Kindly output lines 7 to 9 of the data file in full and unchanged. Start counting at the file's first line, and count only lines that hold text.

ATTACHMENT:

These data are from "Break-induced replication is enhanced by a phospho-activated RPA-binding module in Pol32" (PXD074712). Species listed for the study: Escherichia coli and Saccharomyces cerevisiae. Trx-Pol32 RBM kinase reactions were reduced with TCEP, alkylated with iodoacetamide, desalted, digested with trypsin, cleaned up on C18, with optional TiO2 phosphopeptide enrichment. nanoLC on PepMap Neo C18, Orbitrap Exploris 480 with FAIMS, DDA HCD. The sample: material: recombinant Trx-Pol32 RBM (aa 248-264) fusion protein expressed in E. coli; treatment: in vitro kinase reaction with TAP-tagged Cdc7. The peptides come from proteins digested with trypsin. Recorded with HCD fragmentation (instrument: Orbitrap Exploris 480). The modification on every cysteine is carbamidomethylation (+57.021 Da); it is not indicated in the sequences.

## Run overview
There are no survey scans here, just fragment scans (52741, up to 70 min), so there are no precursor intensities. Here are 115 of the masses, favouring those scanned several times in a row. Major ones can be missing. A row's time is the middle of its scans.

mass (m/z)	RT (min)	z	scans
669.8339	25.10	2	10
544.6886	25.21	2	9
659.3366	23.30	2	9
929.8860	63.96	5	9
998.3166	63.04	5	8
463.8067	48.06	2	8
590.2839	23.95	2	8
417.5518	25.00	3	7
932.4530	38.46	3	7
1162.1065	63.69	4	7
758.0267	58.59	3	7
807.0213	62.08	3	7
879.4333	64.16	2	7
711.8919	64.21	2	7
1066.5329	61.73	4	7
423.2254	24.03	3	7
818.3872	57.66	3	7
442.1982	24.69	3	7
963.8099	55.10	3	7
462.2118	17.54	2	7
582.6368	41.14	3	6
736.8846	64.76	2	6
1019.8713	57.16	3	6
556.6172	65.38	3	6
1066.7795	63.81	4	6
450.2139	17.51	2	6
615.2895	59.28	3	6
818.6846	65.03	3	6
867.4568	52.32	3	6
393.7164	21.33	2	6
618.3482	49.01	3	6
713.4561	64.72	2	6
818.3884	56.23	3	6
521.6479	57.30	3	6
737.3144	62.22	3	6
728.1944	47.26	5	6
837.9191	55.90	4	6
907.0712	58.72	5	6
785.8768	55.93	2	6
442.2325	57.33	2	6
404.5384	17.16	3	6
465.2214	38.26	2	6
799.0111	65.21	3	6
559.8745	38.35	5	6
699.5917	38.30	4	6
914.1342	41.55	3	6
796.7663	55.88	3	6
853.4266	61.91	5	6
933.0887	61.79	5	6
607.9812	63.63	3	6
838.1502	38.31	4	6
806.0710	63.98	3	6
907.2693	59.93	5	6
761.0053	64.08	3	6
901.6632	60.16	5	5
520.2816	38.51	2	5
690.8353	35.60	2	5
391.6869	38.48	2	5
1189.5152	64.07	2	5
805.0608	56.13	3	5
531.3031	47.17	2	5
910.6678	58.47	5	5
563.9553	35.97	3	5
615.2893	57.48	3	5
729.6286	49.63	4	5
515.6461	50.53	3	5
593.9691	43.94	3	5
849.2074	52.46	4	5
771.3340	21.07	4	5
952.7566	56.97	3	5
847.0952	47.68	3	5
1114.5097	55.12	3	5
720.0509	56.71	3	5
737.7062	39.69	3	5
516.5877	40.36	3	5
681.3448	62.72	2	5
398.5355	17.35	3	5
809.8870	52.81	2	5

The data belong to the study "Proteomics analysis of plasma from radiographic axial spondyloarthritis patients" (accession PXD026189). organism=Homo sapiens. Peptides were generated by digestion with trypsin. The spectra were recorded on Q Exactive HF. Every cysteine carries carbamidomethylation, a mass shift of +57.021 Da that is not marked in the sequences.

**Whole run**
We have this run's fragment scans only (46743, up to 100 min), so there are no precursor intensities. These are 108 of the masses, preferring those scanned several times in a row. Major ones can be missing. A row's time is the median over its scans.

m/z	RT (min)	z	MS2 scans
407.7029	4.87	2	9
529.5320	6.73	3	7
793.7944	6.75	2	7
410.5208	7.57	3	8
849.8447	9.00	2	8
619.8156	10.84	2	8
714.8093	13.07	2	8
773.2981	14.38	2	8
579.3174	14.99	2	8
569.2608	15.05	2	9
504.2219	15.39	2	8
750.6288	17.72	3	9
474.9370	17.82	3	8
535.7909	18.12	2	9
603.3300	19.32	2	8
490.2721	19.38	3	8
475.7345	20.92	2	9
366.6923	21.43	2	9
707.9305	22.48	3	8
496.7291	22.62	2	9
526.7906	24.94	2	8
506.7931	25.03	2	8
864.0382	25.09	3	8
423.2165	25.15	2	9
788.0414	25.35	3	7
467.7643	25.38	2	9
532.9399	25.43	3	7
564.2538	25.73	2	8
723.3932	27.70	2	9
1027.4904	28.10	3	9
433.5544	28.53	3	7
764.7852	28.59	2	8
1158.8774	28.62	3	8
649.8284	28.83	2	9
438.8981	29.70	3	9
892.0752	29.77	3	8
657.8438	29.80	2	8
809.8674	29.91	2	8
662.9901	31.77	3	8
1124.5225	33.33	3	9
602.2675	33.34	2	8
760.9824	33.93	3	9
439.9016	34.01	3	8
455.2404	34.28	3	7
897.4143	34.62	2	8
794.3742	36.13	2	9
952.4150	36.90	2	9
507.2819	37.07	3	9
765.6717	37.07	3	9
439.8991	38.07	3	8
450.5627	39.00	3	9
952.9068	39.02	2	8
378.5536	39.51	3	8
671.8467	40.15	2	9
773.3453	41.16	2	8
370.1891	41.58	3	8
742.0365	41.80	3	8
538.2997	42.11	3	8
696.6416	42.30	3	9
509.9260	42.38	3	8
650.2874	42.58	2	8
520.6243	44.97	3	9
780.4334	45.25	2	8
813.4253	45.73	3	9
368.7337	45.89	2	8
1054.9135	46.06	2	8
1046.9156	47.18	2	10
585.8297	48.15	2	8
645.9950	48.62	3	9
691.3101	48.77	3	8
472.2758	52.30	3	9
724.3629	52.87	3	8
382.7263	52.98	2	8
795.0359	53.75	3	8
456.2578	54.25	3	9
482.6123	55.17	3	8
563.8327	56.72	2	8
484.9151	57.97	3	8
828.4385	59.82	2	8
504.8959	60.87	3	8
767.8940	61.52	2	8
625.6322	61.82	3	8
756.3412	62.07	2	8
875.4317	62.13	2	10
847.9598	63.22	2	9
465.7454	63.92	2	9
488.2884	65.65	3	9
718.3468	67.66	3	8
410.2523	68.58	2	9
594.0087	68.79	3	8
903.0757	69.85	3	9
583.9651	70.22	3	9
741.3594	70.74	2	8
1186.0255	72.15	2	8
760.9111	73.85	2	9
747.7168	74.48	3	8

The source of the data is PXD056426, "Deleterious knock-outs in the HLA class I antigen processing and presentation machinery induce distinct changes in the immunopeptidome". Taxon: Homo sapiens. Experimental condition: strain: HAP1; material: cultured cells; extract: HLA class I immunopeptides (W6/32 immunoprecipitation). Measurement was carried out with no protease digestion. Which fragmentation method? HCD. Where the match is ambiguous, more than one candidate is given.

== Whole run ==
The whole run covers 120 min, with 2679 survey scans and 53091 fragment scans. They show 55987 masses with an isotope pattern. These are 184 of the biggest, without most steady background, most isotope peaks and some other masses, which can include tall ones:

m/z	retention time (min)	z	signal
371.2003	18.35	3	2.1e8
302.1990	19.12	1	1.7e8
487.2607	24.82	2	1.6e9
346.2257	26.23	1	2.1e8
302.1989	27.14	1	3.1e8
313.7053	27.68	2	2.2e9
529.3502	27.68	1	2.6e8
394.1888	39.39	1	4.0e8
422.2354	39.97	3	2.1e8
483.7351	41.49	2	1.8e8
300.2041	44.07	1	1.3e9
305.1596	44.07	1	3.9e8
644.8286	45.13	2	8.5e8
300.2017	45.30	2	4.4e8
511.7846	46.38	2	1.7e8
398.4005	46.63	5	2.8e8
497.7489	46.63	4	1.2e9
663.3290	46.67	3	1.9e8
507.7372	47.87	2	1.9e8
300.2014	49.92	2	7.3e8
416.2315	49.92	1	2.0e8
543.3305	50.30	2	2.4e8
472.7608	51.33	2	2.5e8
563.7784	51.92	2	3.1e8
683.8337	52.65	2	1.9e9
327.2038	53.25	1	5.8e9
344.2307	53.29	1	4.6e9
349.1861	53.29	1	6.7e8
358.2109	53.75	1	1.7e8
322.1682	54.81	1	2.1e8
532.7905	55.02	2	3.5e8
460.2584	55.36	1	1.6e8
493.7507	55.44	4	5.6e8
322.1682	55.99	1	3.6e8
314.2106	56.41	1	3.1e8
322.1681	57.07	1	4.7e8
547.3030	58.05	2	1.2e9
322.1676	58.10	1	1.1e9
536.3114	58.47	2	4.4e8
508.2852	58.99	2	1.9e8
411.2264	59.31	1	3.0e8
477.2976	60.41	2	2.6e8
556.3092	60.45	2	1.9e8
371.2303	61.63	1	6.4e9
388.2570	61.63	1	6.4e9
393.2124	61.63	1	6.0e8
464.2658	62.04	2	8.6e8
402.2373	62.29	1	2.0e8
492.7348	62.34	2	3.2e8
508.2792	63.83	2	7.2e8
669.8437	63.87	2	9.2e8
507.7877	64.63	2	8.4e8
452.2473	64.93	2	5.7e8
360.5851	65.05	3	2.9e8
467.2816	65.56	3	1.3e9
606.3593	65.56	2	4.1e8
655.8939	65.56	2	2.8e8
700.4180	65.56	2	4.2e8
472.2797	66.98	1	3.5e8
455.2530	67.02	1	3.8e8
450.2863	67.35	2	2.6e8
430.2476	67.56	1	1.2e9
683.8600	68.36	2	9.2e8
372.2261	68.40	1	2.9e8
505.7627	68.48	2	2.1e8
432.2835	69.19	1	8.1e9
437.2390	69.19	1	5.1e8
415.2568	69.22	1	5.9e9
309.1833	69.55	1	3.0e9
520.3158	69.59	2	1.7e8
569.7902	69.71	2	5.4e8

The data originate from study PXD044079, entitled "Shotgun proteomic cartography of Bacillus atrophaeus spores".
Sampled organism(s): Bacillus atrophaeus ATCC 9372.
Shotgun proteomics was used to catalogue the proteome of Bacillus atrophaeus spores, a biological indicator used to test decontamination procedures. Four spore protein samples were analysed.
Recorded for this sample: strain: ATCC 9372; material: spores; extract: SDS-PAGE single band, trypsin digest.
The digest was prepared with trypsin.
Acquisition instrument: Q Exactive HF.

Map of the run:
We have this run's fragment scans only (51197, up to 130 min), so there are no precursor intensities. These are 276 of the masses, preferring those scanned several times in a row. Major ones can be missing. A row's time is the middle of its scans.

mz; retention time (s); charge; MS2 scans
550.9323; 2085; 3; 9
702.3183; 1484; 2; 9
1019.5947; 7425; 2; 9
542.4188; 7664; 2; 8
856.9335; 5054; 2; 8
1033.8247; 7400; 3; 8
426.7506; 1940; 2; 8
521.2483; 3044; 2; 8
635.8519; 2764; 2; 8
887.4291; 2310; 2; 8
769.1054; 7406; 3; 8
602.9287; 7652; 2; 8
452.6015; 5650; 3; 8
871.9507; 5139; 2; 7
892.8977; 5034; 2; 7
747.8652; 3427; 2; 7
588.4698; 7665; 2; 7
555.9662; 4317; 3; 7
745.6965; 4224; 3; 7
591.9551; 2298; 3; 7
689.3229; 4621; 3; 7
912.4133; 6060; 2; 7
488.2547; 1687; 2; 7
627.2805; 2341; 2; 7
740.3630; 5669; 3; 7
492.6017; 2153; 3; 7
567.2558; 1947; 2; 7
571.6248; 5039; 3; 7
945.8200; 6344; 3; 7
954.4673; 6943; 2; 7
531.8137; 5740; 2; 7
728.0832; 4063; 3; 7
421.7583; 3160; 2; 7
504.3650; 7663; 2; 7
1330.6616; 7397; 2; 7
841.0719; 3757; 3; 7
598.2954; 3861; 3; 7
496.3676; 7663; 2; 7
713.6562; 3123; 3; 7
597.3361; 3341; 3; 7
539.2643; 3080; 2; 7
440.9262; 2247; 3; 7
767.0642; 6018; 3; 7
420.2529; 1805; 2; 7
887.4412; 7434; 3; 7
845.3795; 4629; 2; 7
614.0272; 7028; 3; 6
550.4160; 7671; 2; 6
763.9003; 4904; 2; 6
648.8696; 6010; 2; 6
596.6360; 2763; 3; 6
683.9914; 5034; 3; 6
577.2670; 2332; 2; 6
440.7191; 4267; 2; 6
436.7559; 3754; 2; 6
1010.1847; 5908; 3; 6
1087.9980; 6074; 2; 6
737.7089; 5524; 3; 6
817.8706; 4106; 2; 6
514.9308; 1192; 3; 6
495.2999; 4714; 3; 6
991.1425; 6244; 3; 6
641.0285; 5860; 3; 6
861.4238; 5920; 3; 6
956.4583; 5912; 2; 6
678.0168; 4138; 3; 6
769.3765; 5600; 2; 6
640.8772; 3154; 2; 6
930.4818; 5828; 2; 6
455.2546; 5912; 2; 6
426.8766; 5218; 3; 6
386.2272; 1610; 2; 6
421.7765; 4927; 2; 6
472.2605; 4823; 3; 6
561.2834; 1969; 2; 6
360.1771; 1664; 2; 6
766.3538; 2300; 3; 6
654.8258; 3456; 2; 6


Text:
659.3366	23.30	2	9
929.8860	63.96	5	9
998.3166	63.04	5	8